He added that the ratio of private to public R&D investments is currently about 2:1 in the US and Europe. In China, the ratio is 3:1.

“There is another shift too – in geography. Asian companies’ R&D spending has more than quadrupled over the past decade,” said Dr Ng. “China now has the second largest R&D spending in the world. The discovery and application of new technology is shifting new epicentres from the US and Europe, to the Middle East and Asia.”

The involvement of the private sector involvement will likely quicken the pace of discovery and application of commercial technologies, “with shorter development cycles”, Dr Ng said. He pointed to the example of the Joint Strike Fighter Programme — involving several countries — where aerospace company Lockheed Martin is looking to “employ an agile approach for software development with new capability increments every six months… (which was) previously unthinkable”.

Increasingly, governments will look to commercial companies for solutions, he added.

He said that many countries’ defence ministries use commercial software as the default to run their human resource enterprise services. In China, the government is partnering Tencent to integrate WeChat with its electronic identification system.

In Singapore, the Defence Science and Technology Agency (DSTA) - the central procurement agency for the Ministry of Defence (Mindef) – and manufacturers such as Airbus and Boeing are collaborating in digital technologies such as 3D-printing and data analytics.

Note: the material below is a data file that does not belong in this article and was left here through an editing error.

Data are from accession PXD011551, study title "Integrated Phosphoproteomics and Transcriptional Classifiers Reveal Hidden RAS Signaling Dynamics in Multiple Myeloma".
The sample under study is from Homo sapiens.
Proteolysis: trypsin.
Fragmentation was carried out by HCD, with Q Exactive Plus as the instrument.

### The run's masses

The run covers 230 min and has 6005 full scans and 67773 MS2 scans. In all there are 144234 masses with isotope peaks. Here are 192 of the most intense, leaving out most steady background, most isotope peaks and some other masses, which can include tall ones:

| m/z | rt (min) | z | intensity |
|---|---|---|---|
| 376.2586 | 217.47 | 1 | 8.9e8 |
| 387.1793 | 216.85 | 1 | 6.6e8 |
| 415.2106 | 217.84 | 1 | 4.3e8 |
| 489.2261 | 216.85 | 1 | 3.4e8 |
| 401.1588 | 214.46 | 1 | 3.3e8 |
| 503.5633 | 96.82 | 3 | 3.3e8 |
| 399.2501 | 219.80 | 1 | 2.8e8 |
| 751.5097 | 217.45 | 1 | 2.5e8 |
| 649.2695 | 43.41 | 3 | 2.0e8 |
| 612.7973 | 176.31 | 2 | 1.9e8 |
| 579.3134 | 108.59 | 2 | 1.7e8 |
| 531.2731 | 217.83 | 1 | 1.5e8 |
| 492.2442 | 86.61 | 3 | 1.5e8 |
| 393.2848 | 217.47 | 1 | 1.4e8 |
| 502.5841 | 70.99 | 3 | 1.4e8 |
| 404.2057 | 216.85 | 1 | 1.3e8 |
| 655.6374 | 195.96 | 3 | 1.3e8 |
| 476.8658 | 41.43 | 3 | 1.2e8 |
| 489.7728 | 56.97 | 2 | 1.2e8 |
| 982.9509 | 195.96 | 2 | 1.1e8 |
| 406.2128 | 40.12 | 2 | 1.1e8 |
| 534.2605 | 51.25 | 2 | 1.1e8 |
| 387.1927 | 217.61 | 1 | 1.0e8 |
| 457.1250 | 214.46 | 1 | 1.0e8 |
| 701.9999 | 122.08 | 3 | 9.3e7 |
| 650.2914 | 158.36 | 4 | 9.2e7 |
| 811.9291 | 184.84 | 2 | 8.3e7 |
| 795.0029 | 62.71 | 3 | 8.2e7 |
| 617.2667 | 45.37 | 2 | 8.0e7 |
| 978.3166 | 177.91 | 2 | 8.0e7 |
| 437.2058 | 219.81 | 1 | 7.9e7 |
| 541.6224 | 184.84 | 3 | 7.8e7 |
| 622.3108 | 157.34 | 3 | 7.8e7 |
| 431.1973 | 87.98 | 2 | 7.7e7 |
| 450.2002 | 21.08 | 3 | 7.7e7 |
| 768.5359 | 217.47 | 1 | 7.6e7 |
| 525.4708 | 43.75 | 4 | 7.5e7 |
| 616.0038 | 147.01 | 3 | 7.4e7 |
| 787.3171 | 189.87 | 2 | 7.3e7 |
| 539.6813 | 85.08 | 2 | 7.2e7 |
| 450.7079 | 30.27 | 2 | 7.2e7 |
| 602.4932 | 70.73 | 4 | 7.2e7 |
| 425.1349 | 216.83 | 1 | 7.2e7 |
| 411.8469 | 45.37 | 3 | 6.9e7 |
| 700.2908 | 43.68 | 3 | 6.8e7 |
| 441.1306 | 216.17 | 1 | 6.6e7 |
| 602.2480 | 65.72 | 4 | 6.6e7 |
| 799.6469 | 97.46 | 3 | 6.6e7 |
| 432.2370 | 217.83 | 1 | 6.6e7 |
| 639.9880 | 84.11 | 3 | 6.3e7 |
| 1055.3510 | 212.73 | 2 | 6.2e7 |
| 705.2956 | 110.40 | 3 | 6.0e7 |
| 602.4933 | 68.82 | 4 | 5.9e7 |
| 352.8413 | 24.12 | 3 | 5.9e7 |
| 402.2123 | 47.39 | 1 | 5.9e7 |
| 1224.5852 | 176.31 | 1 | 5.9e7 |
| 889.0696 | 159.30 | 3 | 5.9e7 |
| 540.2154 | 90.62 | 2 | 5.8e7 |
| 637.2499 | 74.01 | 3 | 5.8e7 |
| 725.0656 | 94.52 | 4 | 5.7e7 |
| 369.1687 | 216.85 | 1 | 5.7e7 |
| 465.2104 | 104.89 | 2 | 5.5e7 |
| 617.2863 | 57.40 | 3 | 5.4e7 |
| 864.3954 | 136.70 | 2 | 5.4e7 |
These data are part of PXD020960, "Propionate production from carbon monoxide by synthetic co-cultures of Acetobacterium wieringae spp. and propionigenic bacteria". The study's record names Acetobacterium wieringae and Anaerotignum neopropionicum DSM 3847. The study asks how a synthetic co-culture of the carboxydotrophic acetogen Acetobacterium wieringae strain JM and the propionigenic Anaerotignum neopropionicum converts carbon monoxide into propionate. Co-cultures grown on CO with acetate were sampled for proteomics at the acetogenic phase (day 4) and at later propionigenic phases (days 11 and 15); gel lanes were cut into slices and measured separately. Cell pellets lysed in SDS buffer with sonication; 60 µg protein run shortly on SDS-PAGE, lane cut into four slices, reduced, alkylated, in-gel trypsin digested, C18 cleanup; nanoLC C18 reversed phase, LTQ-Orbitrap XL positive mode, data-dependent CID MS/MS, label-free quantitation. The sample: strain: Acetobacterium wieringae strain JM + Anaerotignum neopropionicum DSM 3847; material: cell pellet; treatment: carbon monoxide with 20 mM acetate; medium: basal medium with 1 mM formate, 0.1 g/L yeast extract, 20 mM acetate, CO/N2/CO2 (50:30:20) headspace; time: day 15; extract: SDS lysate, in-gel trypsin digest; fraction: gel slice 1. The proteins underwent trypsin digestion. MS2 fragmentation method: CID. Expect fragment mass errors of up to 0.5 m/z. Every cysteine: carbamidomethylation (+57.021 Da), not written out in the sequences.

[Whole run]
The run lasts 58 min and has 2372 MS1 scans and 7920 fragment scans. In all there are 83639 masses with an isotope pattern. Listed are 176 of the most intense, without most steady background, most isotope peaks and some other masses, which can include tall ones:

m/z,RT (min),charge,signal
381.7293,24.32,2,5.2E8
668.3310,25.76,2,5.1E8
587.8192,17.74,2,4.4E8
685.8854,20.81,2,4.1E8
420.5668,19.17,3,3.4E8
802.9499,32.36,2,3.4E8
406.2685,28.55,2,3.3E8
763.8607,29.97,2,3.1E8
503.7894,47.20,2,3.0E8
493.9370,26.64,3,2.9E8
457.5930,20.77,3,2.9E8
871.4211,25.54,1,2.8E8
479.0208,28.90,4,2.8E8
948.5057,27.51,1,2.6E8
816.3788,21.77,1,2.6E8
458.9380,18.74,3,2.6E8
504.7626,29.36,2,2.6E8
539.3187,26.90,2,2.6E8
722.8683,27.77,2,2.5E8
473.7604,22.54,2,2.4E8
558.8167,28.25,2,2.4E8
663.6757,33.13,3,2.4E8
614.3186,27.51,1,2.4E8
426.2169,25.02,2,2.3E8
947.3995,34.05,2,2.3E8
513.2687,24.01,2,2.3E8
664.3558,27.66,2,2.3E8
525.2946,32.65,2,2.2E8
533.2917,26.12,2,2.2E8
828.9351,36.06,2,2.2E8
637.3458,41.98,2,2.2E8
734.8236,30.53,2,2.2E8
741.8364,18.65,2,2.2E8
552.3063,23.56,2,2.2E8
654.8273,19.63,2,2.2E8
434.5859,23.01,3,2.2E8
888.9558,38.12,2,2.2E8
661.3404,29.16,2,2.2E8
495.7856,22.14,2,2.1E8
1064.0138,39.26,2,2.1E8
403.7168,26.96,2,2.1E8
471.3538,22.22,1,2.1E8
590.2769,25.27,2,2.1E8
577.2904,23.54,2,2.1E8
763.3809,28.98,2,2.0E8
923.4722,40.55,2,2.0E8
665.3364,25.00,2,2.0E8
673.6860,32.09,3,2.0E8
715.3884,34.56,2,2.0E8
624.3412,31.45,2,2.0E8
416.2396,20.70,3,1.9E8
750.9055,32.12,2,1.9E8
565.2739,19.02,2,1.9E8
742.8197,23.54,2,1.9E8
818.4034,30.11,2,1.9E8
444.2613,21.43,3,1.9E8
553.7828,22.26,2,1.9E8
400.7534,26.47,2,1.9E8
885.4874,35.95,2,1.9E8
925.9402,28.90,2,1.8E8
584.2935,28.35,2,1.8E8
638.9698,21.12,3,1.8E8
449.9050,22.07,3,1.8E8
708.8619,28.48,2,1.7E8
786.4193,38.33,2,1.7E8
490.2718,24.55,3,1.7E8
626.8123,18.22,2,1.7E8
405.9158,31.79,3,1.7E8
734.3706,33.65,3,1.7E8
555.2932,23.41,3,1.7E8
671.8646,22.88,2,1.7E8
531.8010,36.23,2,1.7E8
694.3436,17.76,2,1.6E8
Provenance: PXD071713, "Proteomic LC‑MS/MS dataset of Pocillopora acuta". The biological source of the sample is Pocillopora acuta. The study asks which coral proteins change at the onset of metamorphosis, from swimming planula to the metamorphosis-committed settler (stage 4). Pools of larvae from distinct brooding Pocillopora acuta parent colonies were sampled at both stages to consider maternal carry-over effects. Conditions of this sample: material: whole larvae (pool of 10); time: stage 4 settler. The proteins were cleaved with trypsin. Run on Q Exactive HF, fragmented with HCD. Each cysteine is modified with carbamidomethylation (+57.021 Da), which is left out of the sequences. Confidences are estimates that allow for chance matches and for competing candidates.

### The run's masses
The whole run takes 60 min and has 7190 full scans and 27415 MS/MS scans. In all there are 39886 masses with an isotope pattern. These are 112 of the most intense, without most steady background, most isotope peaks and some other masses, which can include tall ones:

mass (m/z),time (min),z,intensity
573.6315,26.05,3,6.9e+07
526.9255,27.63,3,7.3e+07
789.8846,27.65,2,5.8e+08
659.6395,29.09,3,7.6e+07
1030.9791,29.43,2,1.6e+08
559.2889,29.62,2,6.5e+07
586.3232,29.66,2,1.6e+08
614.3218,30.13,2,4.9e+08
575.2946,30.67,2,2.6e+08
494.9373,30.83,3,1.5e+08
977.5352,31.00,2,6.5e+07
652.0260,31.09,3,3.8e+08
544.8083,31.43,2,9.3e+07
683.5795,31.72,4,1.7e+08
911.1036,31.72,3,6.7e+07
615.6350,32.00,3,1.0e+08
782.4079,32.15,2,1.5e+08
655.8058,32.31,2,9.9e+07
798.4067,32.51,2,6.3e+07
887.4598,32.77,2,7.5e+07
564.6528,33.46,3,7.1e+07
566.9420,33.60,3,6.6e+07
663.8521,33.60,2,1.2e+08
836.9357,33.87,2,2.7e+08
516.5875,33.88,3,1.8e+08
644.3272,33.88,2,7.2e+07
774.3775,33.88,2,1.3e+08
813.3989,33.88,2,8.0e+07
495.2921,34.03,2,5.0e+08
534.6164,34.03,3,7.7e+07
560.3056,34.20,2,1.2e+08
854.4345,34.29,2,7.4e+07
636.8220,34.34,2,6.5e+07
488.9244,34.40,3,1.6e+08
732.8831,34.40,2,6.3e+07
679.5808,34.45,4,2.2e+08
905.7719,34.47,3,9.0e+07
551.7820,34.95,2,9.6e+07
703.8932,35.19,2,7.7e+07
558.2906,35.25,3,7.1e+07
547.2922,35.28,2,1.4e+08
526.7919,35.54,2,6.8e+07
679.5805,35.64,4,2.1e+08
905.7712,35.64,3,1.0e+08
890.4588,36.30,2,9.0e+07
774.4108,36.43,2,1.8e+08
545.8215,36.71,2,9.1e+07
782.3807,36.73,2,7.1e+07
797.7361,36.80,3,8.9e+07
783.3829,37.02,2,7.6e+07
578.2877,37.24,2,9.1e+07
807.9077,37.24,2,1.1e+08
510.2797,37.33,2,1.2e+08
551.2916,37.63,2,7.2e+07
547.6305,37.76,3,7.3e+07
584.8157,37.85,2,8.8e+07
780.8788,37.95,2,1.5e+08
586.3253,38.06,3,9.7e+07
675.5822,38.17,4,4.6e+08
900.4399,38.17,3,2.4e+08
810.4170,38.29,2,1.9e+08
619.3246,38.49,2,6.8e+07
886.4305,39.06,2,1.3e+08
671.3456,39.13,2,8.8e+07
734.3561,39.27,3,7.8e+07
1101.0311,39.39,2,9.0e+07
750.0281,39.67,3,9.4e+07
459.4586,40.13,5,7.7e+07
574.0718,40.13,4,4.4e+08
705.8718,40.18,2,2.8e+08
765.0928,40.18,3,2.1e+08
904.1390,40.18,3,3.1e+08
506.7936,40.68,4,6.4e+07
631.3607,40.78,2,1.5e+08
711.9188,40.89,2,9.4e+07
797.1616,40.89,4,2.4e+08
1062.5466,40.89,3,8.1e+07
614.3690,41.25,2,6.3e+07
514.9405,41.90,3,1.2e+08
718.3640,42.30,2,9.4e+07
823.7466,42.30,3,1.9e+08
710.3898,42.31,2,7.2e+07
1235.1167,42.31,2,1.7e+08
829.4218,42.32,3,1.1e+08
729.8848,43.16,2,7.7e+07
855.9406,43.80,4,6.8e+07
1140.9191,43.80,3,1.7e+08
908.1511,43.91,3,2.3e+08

Tech companies such as Google, Microsoft and Amazon are also “aggressively” offering cloud-based services to governments, to reduce their costs in application development and infrastructural investments, said Dr Ng.

Meanwhile, the Singapore Armed Forces is also tapping on AI to enhance its operations and work with commercial companies. For instance, it has deployed unmanned watch towers on Jurong Island to watch over key installations.

Organised by the DSTA, the inaugural summit runs from Wednesday to Friday.

Themed “Impact of the Fourth Industrial Revolution on Defence and Security”, the event will see a gathering of about 400 defence technology policymakers, top corporate chiefs, academics and entrepreneurs from over 15 countries.

Among the speakers include General (Ret) Keith Alexander, founder and CEO of IronNet Cybersecurity; Dr Hong Won-Pyo, president and CEO of Samsung SDS; and Dr Kira Radinsky, the chief scientist and director of data science of eBay.

Dr Ng said that Singapore “can play a useful role in this region and even globally as a place where progressive minds meet, where ideas flourish, and new paths are forged’.

He added: “When Singapore was founded in 1965, we did not have this aspiration to be such a place. It would have been misplaced to think that far and aim that high when we were too poor with many communal problems, even existential challenges to solve.”

Even as Singapore developed, it did not proffer itself as a venue for historic meetings that have been held here, said Dr Ng, who cited the 2017 Xi-Ma meeting and the recent Trump-Kim summit.

“But if we can play that small role to advance the cause of peace and to enable progress of humanity, then Singapore ought to do it and do it well,” he said.